Upon discovering the problem, Kuhns went to the state Department of Transportation to see what options there were for correcting the situation.

“They said absolutely no digging could take place in that area,” Kuhns says. “We showed a copy of the break to state officials and they said the problem is that of the property owner. The sewer main was also across the street in the right of way.”

Kuhns went back to the property owner with the news and began brainstorming ideas of how to repair the break. The first idea was to dig pits on both sides of the roadway and burst a new pipe in. The second idea was to try and enter through the property owner’s basement.

“If we could get it from the homeowner’s location it would be a lot less costly, and it would only be a day rather than a few days on the job,” Kuhns says.

Kuhns and the property owner decided to go with the second option. The R.I.C. Plumbing crew excavated where the sewer exited the house in the basement. Right after the trap, the crew was met with 6-by-4-inch clay tile reducer, which then moved into 6-inch clay tile pipe. The reducer was broken off to make it 6-inch the entire way. The crew inserted the tube from a Ditch Witch FX30 vacuum trailer into the pipe and pushed it through to where the break was and started to pull out the crushed stone.

“We did that for an hour or two and got a ton of stone out,” Kuhns says.

A camera was then put back into the pipe to check on progress and crews could see the other side of the break. They then fused 120 feet of 4-inch HDPE pipe, using fusion equipment from Gorlitz Sewer & Drain, and pushed it through the sewer line.

“When we got to the bad spot, we found that the stone had caved back in again,” Kuhns says.

Not giving up, the R.I.C. Plumbing crew hooked up the vacuum to the new HDPE pipe. They turned on the vacuum and began clearing the stone again until they could see a shot.

“Once we did that, we just started hammering and spinning the HDPE pipe until we got it to go through,” Kuhns says. “We got it into the other side of the pipe, but the main was still another 15 feet beyond that, so we just kept hammering until we got about 4 feet from where the drop was down to the main.”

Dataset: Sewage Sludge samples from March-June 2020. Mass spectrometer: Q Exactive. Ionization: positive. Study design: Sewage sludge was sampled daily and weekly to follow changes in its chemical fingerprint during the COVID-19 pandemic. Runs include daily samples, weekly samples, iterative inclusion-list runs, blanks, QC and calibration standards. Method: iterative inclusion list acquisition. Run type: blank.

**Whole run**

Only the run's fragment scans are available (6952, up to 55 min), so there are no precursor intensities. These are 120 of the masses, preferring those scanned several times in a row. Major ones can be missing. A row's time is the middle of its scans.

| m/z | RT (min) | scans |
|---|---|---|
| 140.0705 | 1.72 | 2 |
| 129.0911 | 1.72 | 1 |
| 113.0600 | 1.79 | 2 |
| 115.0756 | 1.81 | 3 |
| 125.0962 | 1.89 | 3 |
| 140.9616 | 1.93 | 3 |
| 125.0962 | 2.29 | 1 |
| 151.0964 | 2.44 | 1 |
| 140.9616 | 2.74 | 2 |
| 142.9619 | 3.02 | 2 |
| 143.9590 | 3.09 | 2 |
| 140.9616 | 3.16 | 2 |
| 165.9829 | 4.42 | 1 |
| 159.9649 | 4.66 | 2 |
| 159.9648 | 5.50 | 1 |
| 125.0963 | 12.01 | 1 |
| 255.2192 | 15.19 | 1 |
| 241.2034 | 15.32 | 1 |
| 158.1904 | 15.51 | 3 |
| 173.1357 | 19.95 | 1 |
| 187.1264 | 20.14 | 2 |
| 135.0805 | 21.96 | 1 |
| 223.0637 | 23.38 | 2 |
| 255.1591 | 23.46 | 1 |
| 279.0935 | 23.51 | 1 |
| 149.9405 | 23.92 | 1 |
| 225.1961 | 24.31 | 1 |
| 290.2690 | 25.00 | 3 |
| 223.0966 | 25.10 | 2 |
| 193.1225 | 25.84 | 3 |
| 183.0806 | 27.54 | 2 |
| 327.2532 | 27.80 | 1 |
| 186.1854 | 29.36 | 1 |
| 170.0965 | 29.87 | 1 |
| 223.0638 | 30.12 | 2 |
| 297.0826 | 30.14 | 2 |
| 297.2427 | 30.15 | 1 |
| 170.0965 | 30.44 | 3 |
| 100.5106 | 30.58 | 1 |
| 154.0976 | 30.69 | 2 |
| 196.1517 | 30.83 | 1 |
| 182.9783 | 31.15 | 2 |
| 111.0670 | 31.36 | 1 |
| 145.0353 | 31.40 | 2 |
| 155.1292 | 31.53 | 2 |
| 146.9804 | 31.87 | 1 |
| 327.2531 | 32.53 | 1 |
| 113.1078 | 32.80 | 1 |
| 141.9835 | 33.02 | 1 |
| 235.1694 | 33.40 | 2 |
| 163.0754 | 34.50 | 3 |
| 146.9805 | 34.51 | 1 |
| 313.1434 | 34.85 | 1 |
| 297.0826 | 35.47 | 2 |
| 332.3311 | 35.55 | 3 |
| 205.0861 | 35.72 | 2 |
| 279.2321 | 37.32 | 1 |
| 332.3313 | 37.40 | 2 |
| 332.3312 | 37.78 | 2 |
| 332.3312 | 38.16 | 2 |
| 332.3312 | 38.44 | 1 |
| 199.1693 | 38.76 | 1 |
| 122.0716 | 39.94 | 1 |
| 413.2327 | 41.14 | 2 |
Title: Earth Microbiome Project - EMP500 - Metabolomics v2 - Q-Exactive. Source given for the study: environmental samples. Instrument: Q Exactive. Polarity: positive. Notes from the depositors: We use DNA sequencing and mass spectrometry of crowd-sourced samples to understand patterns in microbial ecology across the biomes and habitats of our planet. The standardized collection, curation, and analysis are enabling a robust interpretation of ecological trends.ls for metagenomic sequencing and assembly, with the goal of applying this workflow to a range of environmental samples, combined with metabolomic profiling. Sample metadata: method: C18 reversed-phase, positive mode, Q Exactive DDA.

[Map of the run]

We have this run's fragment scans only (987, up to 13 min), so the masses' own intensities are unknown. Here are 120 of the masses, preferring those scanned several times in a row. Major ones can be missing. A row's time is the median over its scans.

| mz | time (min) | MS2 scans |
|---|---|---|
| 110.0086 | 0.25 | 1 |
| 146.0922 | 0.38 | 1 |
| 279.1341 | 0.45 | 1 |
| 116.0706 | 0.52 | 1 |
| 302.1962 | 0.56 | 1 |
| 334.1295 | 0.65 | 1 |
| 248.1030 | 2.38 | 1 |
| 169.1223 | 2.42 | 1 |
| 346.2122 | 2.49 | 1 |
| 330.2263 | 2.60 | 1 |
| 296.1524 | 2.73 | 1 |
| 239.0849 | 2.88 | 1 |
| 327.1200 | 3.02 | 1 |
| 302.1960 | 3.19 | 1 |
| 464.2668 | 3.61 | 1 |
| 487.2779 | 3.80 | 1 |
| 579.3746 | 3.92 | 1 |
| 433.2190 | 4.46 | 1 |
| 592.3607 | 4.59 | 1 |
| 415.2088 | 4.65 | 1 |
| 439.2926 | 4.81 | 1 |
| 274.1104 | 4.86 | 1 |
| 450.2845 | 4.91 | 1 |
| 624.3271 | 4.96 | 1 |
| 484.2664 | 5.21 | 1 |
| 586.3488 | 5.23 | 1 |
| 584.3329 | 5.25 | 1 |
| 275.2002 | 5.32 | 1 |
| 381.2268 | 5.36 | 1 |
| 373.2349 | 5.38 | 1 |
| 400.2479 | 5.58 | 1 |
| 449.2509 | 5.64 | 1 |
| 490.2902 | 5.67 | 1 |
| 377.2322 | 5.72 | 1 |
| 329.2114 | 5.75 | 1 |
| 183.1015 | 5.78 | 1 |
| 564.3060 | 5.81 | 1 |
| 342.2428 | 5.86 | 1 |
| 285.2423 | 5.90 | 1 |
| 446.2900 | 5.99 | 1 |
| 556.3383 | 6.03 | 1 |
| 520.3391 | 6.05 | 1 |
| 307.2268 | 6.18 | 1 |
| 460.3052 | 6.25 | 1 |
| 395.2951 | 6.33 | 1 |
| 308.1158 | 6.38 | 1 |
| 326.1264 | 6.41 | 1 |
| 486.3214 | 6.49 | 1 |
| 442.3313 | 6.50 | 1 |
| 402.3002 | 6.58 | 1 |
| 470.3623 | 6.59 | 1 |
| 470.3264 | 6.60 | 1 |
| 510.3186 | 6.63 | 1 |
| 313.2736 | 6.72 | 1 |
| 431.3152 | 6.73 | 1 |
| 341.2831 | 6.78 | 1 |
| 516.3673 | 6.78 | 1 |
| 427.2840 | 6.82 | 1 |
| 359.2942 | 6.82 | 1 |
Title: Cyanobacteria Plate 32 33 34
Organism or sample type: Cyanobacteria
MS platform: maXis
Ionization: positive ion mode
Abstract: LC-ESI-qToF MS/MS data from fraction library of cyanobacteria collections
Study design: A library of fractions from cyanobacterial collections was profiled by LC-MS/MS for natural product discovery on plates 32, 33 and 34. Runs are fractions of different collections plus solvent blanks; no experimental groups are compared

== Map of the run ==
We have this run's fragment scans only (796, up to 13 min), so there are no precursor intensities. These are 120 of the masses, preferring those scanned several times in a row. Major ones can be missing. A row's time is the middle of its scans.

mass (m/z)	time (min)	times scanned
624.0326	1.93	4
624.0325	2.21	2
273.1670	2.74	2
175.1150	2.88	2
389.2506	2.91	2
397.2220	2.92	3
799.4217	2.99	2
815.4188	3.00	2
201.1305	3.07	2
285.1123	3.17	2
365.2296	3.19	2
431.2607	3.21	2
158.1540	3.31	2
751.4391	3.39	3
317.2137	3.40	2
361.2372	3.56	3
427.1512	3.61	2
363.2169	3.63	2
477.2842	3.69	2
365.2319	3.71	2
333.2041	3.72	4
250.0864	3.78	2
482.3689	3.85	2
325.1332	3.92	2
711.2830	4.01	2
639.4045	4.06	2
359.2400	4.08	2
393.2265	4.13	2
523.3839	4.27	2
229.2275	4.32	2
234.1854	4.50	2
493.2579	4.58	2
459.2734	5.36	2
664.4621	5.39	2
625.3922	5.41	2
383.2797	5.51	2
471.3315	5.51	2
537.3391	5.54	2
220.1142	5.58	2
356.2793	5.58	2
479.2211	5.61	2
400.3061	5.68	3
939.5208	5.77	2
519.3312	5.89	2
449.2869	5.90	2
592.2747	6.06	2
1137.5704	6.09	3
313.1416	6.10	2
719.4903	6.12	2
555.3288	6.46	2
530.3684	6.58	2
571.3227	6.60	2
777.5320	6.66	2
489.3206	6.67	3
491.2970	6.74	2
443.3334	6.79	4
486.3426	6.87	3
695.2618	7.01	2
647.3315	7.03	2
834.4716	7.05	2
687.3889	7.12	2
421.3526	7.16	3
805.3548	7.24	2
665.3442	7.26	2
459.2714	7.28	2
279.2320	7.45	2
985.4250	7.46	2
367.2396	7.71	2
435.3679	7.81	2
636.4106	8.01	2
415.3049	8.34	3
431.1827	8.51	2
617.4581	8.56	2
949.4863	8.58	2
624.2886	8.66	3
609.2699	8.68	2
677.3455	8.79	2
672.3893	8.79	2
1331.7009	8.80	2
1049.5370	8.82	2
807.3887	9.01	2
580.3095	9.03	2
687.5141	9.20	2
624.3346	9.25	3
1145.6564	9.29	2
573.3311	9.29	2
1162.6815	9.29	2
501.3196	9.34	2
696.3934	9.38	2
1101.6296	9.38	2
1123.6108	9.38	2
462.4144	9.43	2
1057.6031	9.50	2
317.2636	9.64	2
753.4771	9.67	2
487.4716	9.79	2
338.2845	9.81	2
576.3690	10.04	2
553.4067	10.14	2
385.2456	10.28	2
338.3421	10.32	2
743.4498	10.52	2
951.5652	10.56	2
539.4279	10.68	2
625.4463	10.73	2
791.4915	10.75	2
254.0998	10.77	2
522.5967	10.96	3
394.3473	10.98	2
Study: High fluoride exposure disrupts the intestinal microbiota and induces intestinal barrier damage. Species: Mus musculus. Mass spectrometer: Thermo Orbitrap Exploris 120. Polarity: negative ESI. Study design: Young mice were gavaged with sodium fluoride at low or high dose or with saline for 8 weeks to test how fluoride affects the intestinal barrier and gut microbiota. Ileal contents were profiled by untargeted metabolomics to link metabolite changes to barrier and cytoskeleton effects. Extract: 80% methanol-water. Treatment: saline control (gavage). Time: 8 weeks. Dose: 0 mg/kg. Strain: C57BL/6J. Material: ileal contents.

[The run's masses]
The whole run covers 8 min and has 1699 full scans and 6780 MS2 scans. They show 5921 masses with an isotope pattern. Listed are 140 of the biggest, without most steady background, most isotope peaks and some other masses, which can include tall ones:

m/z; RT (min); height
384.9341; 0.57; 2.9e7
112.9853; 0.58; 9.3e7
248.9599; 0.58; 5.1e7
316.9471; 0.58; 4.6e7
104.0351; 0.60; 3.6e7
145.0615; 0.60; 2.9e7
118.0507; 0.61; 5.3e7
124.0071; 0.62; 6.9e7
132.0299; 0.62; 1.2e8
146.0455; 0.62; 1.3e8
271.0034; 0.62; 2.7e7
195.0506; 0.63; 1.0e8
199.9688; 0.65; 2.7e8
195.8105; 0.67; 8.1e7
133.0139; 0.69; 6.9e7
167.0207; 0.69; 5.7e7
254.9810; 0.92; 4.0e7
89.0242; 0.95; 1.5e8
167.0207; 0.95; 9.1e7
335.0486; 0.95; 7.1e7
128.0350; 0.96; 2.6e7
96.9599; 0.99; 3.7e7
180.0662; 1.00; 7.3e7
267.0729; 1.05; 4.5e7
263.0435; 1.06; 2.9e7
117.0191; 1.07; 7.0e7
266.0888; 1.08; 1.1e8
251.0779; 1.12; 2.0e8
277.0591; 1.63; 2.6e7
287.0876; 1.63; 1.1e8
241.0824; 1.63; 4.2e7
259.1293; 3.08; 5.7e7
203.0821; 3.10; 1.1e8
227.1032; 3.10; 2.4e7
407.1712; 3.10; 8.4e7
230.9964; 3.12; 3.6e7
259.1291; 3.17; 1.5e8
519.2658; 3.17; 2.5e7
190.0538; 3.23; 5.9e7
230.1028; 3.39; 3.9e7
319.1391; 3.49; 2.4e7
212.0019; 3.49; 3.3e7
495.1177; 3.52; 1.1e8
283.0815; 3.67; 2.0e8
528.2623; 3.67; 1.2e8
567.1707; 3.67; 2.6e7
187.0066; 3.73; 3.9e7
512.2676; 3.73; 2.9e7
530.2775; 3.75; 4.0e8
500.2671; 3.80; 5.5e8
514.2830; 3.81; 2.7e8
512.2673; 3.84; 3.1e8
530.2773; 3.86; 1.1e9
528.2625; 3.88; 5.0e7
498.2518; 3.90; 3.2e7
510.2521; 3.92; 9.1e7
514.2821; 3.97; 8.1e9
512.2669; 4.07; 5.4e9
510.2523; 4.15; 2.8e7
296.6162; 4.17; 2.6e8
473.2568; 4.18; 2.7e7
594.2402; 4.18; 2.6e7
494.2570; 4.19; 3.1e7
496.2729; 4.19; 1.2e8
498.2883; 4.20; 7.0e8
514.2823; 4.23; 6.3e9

A combination of a camera and a 1-inch steel rod helped steer the HDPE pipe through the old pipe.

The crew hole-sawed the piece of 1-inch steel through the end of the pipe horizontally on the end not in the ground. They then used that as a steering wheel. For the end in the ground, crews cut a 45-degree angle on the pipe to help spin it around the joints in the clay tile. For the camera, R.I.C. Plumbing technicians cut a slit in the HDPE pipe to put the camera reel in and left the camera in the pipe instead of inserting and removing the camera constantly.

“If we ran into snags or hung up on anything, we would check on the camera to see what we were hitting and then we would steer around it,” Kuhns says. “We were looking at a lot of alternative ways to do this job. Sometimes you have to think out of the box.”

After getting the HDPE pipe to the main sewer line, a PipePatch from Source One Environmental was used to seal off the end of the pipe and grout was pumped in to seal the void in the road.

“We hung the sewer in the basement and installed a sump pump to finish off the job,” Kuhns says. “It was a challenging job, but one we are all very proud of.”

Read more about R.I.C. Plumbing in the November 2018 issue of Plumber magazine.



Discussion

Comments on this site are submitted by users and are not endorsed by nor do they reflect the views or opinions of COLE Publishing, Inc. Comments are moderated before being posted.